Many Floridians Don't Properly Cover Coughs And Sneezes
Coughs And Sneezes
Floridians should wash their hands often, cover their cough or sneeze with an arm or tissue, and stay home when they are sick.
A new statewide campaign unveiled today by the Florida Department of Health encourages Floridians to make a routine habit of these hygienic behaviors.
Using soap, water, tissue and your arm can go a long way in helping slow the spread of harmful viruses and illnesses.
"We're urging Floridians to adopt these behaviors more universally to protect their own health and make the state a less fertile ground for illnesses to be transmitted from person to person," Dr. Bill Tynan, medical director of the Florida Office of Public Health Preparedness said.
According to a recent statewide survey examining the hygienic behaviors of Floridians, only half of the people surveyed said they cover their coughs or sneezes with their arm or a tissue. The survey was conducted in March by Marketing for Change, a Tallahassee-based social marketing firm. A random telephone sample of 800 people across the state about their present behavior found:
Three-quarters of Floridians believed covering coughs or sneezes with a tissue or an arm could prevent the spread of viruses, like the flu, but only half reported always covering this way.
One third of the sample said that, sometimes, they don't cover their mouth at all when they cough or sneeze.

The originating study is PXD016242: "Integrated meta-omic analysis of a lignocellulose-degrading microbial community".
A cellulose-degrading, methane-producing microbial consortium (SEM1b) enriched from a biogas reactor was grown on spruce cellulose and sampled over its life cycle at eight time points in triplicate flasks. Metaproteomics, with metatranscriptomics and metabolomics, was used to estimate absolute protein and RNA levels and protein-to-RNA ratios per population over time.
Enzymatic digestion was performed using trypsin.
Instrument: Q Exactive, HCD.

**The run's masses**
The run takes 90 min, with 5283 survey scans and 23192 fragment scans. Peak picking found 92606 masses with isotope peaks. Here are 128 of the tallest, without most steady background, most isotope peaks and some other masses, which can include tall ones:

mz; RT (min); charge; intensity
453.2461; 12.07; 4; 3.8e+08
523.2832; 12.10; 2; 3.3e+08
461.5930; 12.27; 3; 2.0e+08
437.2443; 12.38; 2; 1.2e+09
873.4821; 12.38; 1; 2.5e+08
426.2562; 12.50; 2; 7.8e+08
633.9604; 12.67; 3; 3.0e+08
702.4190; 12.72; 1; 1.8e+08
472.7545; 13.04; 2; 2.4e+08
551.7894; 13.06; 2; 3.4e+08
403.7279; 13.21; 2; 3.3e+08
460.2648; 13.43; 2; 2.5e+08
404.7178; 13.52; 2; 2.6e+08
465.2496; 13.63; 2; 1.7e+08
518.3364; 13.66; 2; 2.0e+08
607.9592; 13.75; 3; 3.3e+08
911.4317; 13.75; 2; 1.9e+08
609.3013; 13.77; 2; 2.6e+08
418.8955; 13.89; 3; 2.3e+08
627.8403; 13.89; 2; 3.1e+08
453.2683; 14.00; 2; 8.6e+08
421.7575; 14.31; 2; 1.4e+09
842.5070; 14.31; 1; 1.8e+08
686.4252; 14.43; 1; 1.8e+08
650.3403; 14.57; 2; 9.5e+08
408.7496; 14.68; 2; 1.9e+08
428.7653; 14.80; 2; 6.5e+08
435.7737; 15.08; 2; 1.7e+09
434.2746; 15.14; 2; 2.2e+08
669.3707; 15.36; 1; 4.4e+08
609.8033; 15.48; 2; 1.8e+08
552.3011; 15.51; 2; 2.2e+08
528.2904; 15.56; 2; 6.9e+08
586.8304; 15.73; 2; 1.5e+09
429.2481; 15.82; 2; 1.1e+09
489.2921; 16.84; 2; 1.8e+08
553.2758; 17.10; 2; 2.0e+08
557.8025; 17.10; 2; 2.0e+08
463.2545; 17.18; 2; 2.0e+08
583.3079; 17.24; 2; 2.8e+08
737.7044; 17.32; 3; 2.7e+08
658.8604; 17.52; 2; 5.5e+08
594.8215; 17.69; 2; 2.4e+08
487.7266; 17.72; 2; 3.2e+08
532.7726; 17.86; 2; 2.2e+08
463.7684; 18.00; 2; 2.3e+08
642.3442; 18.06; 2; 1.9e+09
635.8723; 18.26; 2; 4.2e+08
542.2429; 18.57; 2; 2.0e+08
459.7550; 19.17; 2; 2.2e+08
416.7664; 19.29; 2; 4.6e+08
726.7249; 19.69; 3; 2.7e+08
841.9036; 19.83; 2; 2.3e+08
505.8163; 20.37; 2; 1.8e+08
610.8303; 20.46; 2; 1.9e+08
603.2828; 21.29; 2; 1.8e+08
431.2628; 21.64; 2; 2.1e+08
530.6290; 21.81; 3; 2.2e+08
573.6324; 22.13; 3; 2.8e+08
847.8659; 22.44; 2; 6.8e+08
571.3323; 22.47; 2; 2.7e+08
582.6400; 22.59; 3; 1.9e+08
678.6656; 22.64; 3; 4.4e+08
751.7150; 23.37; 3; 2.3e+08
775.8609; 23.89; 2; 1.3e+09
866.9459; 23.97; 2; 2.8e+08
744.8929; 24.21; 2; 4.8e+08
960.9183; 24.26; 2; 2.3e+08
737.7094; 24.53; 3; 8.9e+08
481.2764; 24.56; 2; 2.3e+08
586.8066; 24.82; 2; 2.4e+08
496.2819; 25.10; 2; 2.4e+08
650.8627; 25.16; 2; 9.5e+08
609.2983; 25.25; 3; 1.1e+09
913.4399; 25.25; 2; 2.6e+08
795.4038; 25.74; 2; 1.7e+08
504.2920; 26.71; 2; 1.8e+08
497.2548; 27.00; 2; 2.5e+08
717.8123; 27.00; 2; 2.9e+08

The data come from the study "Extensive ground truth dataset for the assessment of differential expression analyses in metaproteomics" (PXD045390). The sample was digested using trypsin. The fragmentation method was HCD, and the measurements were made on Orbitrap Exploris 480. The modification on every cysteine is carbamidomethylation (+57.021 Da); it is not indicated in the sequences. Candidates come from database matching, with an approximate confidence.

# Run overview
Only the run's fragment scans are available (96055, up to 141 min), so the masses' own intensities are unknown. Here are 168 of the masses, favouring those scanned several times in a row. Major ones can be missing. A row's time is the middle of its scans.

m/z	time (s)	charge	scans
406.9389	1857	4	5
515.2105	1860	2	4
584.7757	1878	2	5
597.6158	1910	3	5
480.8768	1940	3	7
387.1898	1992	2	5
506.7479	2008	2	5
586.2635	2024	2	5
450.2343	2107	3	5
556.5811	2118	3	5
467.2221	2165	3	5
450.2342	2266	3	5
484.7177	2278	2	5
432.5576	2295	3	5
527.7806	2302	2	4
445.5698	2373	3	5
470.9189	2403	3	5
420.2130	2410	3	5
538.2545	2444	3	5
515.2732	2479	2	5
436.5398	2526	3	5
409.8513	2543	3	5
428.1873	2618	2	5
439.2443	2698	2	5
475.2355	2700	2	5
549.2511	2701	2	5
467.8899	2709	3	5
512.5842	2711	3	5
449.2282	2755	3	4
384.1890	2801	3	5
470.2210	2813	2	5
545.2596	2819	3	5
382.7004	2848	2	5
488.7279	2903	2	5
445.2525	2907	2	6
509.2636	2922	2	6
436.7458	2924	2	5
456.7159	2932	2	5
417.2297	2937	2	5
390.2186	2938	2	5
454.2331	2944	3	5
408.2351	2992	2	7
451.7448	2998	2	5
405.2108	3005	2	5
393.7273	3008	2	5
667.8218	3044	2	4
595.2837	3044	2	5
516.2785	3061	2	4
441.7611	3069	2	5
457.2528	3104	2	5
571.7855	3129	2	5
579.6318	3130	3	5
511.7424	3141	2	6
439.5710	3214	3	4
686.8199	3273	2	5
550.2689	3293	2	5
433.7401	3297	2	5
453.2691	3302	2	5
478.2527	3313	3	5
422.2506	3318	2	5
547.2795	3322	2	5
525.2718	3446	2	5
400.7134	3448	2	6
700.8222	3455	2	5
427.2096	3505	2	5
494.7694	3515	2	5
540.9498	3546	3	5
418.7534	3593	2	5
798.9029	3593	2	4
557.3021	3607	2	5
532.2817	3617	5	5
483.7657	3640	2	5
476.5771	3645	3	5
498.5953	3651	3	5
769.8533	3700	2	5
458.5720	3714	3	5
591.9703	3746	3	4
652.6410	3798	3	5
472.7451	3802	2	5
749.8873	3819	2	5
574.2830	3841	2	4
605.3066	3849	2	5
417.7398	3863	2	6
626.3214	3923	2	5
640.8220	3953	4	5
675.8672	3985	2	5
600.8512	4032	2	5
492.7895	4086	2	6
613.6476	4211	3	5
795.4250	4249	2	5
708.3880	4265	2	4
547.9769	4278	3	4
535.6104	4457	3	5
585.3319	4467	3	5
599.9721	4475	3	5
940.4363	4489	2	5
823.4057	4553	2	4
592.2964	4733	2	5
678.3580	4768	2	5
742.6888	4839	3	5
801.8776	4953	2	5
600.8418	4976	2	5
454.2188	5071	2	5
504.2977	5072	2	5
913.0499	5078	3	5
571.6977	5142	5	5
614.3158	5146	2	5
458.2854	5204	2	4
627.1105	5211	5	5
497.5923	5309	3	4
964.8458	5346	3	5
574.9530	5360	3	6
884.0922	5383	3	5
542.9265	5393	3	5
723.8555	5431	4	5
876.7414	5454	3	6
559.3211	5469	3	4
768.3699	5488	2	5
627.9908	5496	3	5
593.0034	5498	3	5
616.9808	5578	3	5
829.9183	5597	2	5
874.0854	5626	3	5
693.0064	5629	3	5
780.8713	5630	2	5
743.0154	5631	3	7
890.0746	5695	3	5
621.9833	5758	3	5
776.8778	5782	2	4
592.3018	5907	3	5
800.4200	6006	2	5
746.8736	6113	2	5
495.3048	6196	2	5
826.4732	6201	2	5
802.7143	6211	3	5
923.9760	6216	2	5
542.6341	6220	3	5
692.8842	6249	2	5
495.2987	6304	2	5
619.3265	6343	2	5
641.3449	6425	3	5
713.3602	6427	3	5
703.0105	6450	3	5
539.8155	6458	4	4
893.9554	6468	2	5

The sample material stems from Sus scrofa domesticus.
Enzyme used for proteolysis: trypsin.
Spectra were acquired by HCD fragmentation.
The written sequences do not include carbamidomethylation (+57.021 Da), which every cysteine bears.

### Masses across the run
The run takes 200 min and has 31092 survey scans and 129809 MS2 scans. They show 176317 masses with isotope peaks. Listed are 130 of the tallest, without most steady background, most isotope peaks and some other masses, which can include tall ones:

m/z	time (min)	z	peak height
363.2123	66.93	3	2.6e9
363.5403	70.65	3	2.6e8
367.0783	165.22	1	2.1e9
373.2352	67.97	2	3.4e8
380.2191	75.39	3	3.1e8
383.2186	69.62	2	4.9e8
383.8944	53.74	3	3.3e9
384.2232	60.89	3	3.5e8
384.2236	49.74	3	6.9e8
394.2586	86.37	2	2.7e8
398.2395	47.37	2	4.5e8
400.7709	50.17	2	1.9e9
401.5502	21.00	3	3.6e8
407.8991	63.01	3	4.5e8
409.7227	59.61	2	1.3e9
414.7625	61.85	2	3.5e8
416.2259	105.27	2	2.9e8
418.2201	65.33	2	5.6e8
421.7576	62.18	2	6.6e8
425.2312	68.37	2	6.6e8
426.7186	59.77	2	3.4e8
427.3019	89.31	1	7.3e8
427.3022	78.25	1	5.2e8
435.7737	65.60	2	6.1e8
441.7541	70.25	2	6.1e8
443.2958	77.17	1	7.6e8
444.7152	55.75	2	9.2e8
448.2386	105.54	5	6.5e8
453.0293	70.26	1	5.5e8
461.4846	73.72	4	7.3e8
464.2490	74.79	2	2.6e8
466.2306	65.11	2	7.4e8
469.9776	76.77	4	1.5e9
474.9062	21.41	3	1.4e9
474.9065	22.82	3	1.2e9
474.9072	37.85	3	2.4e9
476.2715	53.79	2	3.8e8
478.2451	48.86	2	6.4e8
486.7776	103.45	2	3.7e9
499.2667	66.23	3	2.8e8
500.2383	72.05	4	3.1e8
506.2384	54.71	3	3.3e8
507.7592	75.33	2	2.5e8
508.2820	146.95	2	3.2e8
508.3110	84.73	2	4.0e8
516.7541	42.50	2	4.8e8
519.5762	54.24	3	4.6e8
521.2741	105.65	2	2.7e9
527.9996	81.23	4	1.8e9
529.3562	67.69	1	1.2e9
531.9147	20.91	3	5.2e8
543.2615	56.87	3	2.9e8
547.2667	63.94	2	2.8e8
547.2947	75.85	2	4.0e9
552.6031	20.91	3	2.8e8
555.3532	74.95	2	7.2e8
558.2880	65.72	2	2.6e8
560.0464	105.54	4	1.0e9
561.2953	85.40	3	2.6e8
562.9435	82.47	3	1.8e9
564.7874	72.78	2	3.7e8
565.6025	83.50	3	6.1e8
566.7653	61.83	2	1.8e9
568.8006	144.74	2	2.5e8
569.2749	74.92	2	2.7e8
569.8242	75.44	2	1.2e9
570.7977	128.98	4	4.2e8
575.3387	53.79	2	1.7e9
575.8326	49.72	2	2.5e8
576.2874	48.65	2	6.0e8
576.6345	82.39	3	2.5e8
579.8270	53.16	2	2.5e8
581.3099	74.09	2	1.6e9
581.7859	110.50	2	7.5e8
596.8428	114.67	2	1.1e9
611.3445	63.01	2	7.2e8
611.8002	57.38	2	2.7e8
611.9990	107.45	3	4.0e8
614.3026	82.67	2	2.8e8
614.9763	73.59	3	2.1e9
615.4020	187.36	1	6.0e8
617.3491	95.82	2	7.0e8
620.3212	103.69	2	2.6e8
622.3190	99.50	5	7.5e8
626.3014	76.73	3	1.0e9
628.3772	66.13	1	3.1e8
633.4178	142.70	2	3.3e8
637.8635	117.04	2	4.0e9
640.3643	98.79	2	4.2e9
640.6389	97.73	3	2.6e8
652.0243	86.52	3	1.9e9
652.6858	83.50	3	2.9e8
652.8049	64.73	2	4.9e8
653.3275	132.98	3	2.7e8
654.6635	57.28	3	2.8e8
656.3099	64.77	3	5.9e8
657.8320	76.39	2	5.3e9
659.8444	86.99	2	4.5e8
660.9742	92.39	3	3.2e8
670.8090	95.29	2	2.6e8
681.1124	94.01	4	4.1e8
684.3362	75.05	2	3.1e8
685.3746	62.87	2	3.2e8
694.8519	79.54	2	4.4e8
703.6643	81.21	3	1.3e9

Men -- especially young men, ages 18 to 34 -- are less likely to perform these behaviors than their female counter-parts. For example, while about 60 percent of women say they always cover their cough or sneeze with an arm of tissue, only 42 percent of men do.
National data from the American Society for Microbiology shows that four out of five people wash their hands after using the restroom. These statistics are the basis for the campaign, which urges Floridians to "Talk to the Fifth Guy" who fails to perform proper hygiene. In television and radio ads airing statewide, the "fifth guy" is seen and heard infecting his office with germs.
"We know that many people wash their hands and cover their coughs, so we're leveraging natural social pressure to get everyone to consistently do these things," Dr. Tynan said. "After seeing these commercials with a guy walking around holding a urinal, sneezing on his co-workers food and coughing in everyone's face, I don't think anyone is going to want to be the fifth guy. I expect Floridians will be more conscious of their hygiene and how it can affect others."